Book I, Chapter 4
In my comments on Chapter 2, I described Aristotle's "grand goal" as the political art. That wasn't quite right. What he was saying back then and reiterates here in Chapter 4 is that the highest of goods is the same as whatever the political art's goal is. He sees politics as the most encompassing activity in human life, so its goal would be the most encompassing goal. And what is the goal of the political art? Happiness.
All human activities are subordinate to politics and politics is aimed at happiness. Got it. Aristotle doesn't feel the need to argue for the answer of "happiness" because he takes it as universally accepted by both "the many" and "the refined." (Yes, he's just a tad elitist.) He does note that "the many" give a variety of explanations for what constitutes happiness, e.g. health, wealth, pleasure, etc.
"Certain others, in addition, used to suppose that the good is something else, by itself, apart from these many good things, which is also the cause of their all being good.""Certain others" being Plato and friends, obviously. It's interesting how Aristotle puts some distance between himself and this view. Before he elaborates, however, he goes off on another tangent about arguing from principles vs. arguing to principles. Why does he do this? I think it's because he wants to excuse himself from starting with Plato's principles. He actually names Plato as someone who understood these two different directions of argument. He's tip-toeing around his audience's reverence for his own former teacher. Aristotle is firmly on the side of arguing to principles, which might sound bad until you realize he's trying to be more of a scientist than an ideologue; he wants to use induction to discover what the true principles are from "things known to us" rather than "things known simply."
"Perhaps it is necessary for us, at least, to begin from the things known to us."See, he's not being arrogant by going his own way from Plato. He's being extra humble.
Book I, Chapter 5
There are three "especially prominent" ways of life:
The life of enjoyment. This is what "the many" choose to pursue, though some rulers do as well. Aristotle calls this "the life of fattened cattle." These people think happiness and pleasure are the same.
The political life. The "refined and active" live the political life by pursuing honor...or maybe virtue. Aristotle considers the possibility that honor is more of a reaction people have when they encounter a person with virtue, which would make virtue the primary goal. He's not quite happy with this result, however, since there are many cases where the exercise of virtue and happiness seem at odds.
"For it seems to be possible for someone to possess virtue even while asleep or while being inactive throughout life and, in addition to these, while suffering badly and undergoing the greatest misfortune. But no one would deem happy somebody living in this way, unless he were defending a thesis."Funny! But I have to wonder if Aristotle is being overly dismissive of the possibility of being fulfilled and happy despite great suffering, because a person is so overwhelmingly interested in what they're accomplishing.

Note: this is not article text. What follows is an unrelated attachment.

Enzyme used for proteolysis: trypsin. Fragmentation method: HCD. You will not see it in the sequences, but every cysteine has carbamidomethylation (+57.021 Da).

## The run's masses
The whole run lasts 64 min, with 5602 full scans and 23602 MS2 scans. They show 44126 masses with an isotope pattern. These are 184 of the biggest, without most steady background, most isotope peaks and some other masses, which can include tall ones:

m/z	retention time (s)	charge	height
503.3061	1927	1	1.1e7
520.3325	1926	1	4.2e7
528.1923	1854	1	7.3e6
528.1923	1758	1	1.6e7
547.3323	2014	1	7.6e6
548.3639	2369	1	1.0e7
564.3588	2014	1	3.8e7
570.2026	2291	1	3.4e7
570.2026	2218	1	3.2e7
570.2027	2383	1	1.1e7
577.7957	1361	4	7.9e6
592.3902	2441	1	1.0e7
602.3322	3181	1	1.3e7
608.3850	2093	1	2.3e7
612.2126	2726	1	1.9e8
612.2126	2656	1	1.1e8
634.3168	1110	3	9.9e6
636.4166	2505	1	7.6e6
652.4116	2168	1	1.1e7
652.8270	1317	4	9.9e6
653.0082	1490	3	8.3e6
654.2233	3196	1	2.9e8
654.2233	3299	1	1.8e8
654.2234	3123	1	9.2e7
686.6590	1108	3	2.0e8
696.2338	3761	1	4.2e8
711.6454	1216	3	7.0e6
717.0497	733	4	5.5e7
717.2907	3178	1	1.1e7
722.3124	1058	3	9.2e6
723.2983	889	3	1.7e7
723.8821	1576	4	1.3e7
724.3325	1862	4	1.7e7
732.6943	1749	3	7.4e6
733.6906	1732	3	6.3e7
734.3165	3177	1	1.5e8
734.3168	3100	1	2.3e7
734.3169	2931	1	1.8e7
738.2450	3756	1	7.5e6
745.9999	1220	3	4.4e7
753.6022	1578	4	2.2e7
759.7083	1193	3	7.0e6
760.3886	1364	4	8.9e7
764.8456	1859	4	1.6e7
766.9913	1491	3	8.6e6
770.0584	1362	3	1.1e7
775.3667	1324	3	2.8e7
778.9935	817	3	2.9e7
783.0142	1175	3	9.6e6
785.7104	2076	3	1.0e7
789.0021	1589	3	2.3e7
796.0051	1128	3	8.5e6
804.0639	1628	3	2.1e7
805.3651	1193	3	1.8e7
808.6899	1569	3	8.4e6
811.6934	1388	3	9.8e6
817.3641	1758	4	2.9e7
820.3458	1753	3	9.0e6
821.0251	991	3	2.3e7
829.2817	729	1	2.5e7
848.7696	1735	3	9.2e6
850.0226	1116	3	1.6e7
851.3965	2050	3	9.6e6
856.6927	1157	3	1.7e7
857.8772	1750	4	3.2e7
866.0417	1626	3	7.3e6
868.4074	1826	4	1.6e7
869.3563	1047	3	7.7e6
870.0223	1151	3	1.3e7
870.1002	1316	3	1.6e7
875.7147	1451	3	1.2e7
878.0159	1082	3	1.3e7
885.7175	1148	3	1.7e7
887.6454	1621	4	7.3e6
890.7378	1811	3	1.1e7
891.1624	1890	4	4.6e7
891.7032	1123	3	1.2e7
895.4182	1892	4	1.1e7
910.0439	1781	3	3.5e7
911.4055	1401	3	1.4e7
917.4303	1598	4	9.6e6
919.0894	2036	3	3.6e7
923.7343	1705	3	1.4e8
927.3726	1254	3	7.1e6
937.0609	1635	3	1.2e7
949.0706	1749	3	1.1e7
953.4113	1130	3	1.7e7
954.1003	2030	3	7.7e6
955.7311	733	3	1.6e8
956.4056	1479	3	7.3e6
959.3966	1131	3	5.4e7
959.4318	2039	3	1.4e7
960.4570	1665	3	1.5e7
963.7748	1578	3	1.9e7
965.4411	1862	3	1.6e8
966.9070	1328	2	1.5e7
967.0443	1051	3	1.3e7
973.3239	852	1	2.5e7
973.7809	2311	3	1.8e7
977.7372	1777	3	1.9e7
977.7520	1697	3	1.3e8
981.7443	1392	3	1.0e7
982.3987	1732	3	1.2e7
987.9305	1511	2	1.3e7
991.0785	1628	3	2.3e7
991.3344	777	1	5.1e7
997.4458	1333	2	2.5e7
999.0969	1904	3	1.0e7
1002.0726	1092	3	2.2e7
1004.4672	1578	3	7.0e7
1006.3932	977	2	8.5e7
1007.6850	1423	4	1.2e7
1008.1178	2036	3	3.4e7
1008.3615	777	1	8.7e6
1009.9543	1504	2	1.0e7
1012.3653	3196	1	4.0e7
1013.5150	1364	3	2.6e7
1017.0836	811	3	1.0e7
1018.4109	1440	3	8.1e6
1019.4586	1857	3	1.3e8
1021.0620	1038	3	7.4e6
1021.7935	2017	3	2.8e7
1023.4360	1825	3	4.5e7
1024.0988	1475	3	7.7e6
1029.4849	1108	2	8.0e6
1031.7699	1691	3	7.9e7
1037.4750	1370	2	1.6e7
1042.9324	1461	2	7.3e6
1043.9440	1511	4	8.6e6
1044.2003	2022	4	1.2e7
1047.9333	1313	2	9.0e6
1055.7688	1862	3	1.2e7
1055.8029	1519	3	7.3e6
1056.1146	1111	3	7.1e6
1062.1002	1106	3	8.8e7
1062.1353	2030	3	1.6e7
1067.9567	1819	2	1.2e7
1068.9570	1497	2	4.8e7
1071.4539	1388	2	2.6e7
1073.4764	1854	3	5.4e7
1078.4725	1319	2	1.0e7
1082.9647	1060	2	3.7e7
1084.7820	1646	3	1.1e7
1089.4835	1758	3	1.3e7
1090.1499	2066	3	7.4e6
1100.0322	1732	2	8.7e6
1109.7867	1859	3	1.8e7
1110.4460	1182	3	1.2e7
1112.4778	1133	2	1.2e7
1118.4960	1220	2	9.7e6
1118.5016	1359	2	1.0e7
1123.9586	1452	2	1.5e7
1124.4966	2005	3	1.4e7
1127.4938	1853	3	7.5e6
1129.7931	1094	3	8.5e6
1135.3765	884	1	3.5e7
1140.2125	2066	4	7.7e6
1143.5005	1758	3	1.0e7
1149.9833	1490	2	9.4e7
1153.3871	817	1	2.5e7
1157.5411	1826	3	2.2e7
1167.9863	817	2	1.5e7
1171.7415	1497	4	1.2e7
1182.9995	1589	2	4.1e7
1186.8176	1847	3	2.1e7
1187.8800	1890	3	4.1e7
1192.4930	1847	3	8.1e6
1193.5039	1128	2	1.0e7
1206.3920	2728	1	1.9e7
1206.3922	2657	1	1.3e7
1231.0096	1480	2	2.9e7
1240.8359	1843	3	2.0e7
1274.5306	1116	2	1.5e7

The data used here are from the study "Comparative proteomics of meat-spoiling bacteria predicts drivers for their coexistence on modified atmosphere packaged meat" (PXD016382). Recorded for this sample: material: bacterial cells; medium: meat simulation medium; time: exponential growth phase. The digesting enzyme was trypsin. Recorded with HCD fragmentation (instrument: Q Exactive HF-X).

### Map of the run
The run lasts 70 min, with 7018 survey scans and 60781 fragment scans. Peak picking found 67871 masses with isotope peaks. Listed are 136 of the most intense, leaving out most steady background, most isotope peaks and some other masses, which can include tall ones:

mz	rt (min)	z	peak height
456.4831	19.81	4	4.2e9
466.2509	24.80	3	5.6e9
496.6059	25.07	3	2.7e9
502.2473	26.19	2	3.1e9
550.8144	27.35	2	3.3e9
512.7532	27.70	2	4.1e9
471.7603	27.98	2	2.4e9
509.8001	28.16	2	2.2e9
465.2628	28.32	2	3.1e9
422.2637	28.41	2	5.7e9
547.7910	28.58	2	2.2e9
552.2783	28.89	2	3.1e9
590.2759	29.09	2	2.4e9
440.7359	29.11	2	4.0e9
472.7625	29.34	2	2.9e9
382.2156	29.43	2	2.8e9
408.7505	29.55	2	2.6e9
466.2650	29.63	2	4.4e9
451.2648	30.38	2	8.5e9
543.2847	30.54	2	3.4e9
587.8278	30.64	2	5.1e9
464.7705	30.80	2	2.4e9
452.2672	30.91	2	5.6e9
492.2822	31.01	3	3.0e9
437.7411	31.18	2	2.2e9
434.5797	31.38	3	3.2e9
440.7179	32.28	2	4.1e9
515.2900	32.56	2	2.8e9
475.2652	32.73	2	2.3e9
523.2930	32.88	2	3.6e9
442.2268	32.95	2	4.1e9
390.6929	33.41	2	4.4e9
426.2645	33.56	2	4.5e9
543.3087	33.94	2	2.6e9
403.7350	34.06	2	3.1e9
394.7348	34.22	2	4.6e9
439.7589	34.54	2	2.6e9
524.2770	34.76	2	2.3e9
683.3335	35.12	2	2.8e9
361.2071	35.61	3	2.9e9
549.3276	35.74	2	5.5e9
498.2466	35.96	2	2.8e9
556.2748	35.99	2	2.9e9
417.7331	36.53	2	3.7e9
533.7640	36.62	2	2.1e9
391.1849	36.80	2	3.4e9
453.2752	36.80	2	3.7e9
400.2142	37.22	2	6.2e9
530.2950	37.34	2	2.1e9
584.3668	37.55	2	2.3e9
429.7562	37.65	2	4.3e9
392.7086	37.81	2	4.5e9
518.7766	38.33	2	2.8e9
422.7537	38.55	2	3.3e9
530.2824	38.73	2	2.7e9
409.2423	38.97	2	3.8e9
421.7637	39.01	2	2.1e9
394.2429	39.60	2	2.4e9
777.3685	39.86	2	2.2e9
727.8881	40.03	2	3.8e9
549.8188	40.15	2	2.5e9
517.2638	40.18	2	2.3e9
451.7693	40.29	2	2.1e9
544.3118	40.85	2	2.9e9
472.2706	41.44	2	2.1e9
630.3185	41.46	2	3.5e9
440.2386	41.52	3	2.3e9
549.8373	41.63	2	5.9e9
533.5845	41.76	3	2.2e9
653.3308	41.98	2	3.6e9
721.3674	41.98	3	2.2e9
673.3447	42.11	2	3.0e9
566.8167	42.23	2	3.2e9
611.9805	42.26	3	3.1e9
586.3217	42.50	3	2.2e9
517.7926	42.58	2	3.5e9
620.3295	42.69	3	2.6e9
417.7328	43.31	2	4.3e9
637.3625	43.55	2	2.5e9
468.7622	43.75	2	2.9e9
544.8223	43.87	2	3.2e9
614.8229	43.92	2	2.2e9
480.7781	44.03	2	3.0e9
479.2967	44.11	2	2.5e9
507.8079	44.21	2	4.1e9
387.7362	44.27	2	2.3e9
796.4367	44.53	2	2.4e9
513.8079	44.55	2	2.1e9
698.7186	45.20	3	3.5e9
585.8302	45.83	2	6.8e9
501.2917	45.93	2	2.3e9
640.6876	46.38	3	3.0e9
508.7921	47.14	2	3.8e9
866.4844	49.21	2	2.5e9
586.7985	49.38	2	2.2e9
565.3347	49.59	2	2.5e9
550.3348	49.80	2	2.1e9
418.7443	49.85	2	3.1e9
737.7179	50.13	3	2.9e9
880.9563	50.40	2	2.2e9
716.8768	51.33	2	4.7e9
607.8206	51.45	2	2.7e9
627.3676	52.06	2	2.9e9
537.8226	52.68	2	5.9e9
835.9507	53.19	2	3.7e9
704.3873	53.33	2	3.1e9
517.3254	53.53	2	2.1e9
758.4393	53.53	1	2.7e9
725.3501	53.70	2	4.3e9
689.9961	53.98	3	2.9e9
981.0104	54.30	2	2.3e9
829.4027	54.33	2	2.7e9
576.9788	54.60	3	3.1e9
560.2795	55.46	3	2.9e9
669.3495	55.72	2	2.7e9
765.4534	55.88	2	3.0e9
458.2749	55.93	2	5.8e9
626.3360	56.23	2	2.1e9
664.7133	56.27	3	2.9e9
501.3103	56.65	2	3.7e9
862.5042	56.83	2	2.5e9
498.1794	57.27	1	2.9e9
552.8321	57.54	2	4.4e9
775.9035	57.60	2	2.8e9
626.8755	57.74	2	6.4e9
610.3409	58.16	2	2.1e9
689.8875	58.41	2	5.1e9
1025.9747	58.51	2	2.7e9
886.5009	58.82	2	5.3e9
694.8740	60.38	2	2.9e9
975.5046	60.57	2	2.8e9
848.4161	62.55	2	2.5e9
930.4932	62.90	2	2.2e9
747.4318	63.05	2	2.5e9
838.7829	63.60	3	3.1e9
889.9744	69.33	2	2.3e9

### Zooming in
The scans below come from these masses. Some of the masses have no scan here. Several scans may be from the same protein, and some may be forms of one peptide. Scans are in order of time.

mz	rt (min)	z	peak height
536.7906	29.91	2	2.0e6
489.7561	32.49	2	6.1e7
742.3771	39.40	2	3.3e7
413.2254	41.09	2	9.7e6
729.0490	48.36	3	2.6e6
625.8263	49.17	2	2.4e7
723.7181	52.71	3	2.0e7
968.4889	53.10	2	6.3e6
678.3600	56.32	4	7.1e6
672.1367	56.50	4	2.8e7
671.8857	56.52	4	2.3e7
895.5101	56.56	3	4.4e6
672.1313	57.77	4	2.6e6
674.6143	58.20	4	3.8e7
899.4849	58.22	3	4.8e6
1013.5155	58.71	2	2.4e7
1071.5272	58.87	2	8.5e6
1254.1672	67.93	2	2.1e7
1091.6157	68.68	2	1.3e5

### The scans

The contemplative life. A footnote here says that Aristotle doesn't get around to explaining the contemplative life until Book X, Chapters 6-8. I've already seen how easily distracted he is, but this has to be some kind of record! Is "sophistication" a Greek word meaning "disorganized"?
Book I, Chapter 6
Aristotle argues that good can't be a Platonic form (see the "Certain others..." block quote above) because, roughly:
- For something to have a Platonic form, its expressions must pertain to a "common idea."
- Good can pertain to both what something is and its relations to other things.
- What something is is an essential property.
- How something relates to other things is an accidental property.
- A common idea can't be both essential and accidental.
- Therefore good can't be a Platonic form.
In order to avoid pointlessness, it must be the case that all instances of things that are good in themselves outwardly manifest good in a common way, "just as the definition of whiteness is the same in the case of snow and in that of white lead." Aristotle believes that "honor, prudence, and pleasure" are good in themselves because people pursue these things for their own sake (even if they also pursue them in an instrumental sense). He doesn't see how the good of honor and the good of pleasure, for example, manifest in a common way, so good can't be a Platonic form even if we set aside instrumental goodness.
Now Aristotle has a problem. Why the heck do we call all of these disparate things "good" if they don't share a common idea?
"For they are not like things that share the same name by chance. Is it by dint of their stemming from one thing or because they all contribute to one thing? Or is it more that they are such by analogy?"He doesn't have a ready answer. Instead, he points back at the Platonists and accuses them of having problems explaining how totally abstract forms and concrete human action interact with each other. Reminds me of physicalists in philosophy of mind who defend themselves by pointing out issues with Cartesian dualism.
I wonder what Aristotle would have made of Paul Ziff's book, Semantic Analysis. It seems to me that Ziff answered the question by discovering that things are never good in themselves and it's the other category that can fold neatly into a single idea.
Quotes from: Bartlett, R.C. & Collins, S.D. (2011). Aristotle's nicomachean ethics: A new translation. Chicago: The University of Chicago Press.